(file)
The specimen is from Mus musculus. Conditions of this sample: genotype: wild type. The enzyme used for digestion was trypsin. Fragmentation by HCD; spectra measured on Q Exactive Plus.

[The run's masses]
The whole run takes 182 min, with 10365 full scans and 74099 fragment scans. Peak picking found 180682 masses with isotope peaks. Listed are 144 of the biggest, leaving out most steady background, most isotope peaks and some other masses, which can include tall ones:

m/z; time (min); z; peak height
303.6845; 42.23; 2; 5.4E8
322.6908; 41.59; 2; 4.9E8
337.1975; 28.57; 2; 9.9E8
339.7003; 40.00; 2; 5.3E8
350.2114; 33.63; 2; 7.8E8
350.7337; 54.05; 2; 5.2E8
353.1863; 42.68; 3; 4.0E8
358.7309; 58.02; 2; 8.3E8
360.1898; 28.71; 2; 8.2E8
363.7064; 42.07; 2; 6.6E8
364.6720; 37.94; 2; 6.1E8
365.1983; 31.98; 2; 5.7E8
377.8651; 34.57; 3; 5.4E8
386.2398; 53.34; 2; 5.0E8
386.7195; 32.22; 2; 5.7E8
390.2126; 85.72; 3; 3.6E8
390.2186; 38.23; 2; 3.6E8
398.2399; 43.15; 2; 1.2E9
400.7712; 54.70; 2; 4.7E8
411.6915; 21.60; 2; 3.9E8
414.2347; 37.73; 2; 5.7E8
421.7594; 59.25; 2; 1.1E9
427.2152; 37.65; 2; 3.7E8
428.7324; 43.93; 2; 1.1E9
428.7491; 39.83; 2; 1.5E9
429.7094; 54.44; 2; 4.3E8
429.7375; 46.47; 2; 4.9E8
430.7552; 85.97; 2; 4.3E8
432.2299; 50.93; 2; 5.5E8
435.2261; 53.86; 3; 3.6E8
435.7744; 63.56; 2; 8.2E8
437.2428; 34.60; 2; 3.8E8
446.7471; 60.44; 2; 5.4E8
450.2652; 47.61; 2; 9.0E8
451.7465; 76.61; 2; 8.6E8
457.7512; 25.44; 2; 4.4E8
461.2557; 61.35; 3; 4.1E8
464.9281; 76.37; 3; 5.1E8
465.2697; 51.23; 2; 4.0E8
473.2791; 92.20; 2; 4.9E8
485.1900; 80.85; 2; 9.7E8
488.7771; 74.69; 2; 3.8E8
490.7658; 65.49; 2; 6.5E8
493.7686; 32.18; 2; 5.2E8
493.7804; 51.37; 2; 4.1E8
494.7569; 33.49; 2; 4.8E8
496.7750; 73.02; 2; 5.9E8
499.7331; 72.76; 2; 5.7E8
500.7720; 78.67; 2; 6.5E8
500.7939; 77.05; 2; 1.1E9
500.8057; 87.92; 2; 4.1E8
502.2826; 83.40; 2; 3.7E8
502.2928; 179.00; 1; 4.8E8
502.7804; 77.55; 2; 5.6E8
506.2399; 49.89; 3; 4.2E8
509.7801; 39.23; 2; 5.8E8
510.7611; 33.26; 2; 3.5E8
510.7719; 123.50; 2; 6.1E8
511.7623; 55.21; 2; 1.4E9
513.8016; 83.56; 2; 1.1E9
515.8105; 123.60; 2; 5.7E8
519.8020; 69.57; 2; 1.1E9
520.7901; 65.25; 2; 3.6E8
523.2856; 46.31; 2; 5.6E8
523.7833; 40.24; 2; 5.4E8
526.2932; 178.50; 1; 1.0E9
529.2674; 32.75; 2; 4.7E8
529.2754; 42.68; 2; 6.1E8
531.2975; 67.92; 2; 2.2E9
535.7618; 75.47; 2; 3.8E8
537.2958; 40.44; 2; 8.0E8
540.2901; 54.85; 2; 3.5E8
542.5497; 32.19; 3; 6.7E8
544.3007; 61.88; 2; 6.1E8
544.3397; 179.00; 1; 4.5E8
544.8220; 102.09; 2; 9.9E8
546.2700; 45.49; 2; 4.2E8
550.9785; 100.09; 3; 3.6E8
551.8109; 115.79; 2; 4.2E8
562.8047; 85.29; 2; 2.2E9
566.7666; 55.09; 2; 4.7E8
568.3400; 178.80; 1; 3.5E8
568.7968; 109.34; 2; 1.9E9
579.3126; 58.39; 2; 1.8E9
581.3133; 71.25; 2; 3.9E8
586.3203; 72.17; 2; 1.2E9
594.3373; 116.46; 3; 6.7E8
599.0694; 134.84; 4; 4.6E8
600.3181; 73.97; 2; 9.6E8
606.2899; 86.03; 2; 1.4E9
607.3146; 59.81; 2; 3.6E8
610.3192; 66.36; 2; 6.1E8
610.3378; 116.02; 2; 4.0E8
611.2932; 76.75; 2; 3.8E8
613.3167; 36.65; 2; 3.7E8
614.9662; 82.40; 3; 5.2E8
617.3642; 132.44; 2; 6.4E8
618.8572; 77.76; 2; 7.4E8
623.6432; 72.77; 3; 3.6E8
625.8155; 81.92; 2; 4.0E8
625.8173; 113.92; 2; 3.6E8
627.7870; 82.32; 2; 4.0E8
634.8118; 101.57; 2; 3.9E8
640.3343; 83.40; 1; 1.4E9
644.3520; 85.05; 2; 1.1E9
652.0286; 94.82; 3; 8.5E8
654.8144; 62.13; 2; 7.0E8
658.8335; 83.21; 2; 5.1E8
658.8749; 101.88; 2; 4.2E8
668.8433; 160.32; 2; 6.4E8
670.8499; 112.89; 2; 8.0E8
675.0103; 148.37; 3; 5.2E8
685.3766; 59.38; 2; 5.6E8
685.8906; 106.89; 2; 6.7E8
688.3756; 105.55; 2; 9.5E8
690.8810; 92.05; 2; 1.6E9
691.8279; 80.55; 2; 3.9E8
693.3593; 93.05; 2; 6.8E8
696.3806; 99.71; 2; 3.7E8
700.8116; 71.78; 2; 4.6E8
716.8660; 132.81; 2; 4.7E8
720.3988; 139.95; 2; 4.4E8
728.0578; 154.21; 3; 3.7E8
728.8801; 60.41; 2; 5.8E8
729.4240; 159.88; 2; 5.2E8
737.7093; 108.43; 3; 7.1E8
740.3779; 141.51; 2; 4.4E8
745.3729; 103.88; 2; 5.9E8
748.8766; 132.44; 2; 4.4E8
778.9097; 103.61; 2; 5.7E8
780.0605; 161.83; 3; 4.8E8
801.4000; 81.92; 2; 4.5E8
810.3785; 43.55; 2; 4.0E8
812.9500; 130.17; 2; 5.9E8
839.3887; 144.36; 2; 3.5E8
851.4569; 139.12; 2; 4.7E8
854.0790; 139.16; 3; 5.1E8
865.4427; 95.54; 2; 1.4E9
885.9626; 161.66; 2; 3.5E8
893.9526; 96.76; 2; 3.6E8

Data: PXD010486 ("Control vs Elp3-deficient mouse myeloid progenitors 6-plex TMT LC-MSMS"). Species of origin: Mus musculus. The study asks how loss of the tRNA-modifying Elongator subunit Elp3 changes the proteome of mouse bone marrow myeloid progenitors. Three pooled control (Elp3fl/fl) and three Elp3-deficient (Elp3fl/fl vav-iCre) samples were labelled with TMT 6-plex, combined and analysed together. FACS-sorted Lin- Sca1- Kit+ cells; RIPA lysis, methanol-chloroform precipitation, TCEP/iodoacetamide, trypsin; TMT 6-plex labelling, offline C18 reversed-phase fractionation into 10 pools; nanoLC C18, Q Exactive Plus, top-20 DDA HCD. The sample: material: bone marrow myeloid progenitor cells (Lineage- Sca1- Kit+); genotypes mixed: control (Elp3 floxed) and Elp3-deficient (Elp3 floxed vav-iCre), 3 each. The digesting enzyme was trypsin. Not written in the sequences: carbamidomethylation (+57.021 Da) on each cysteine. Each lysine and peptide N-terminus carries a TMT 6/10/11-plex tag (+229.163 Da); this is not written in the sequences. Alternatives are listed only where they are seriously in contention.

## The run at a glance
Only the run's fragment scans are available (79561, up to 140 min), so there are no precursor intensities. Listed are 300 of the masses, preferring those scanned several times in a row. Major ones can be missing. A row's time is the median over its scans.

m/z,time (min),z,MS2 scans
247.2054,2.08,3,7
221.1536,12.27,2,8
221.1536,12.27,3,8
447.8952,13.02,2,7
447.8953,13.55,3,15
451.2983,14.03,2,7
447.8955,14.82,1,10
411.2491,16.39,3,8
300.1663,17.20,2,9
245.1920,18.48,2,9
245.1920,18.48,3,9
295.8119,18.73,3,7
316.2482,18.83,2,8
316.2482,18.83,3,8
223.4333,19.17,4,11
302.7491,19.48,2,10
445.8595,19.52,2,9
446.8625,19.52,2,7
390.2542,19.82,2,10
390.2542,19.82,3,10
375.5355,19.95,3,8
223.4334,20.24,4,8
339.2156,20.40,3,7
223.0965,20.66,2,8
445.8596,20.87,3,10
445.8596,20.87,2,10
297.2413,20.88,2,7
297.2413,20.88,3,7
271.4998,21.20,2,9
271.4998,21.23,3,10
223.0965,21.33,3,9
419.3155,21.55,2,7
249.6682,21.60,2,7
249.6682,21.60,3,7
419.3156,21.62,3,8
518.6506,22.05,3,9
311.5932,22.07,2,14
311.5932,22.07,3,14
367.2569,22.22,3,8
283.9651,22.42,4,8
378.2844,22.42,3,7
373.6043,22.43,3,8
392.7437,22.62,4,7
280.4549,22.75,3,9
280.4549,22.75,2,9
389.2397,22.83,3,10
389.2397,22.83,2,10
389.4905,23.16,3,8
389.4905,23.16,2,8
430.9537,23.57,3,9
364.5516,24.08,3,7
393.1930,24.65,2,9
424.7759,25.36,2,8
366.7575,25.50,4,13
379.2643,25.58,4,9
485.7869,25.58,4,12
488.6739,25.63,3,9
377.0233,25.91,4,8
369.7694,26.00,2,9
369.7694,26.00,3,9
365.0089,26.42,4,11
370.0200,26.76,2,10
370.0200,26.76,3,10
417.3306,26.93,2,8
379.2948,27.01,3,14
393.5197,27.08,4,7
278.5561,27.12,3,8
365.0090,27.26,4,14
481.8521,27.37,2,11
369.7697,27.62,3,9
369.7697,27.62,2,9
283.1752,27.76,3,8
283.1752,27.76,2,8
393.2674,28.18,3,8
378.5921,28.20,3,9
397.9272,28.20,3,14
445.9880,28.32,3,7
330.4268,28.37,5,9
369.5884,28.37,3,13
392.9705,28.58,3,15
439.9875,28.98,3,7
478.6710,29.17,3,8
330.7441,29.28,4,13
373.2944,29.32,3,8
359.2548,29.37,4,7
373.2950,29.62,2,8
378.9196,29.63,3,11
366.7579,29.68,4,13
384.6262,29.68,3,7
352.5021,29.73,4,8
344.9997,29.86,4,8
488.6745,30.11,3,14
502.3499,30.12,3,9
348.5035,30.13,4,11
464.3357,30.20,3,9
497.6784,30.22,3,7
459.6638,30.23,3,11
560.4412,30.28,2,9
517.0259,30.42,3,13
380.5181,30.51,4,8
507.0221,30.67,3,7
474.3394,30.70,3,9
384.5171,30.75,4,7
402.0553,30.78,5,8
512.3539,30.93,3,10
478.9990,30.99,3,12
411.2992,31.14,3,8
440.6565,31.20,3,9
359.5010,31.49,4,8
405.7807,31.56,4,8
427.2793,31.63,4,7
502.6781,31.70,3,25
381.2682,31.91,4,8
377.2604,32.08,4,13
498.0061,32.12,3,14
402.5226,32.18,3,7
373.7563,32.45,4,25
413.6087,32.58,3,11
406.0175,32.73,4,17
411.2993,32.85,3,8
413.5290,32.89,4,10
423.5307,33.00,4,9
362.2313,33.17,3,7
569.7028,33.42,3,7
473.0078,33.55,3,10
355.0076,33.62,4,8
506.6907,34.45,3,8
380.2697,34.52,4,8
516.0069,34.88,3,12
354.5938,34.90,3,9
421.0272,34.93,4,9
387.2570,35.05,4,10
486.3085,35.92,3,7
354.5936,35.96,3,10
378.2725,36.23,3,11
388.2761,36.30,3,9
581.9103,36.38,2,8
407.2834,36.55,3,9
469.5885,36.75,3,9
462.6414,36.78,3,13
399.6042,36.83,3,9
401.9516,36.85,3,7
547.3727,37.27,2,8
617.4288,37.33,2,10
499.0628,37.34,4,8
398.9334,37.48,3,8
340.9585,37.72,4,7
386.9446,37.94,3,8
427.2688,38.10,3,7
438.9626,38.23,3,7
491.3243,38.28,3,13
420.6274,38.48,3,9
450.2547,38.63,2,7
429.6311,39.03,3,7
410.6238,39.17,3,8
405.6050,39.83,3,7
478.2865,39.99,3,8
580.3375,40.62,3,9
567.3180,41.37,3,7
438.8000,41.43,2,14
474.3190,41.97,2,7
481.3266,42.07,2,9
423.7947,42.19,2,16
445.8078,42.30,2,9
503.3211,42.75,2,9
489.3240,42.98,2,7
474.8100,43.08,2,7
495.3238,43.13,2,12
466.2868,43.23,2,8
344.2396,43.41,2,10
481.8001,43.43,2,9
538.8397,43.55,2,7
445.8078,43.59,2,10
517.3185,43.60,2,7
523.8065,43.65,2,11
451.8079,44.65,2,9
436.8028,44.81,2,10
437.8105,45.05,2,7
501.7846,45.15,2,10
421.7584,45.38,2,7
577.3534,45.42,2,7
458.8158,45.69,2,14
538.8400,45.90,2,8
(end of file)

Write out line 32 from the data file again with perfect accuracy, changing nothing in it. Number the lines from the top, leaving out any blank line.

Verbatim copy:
430.7552; 85.97; 2; 4.3E8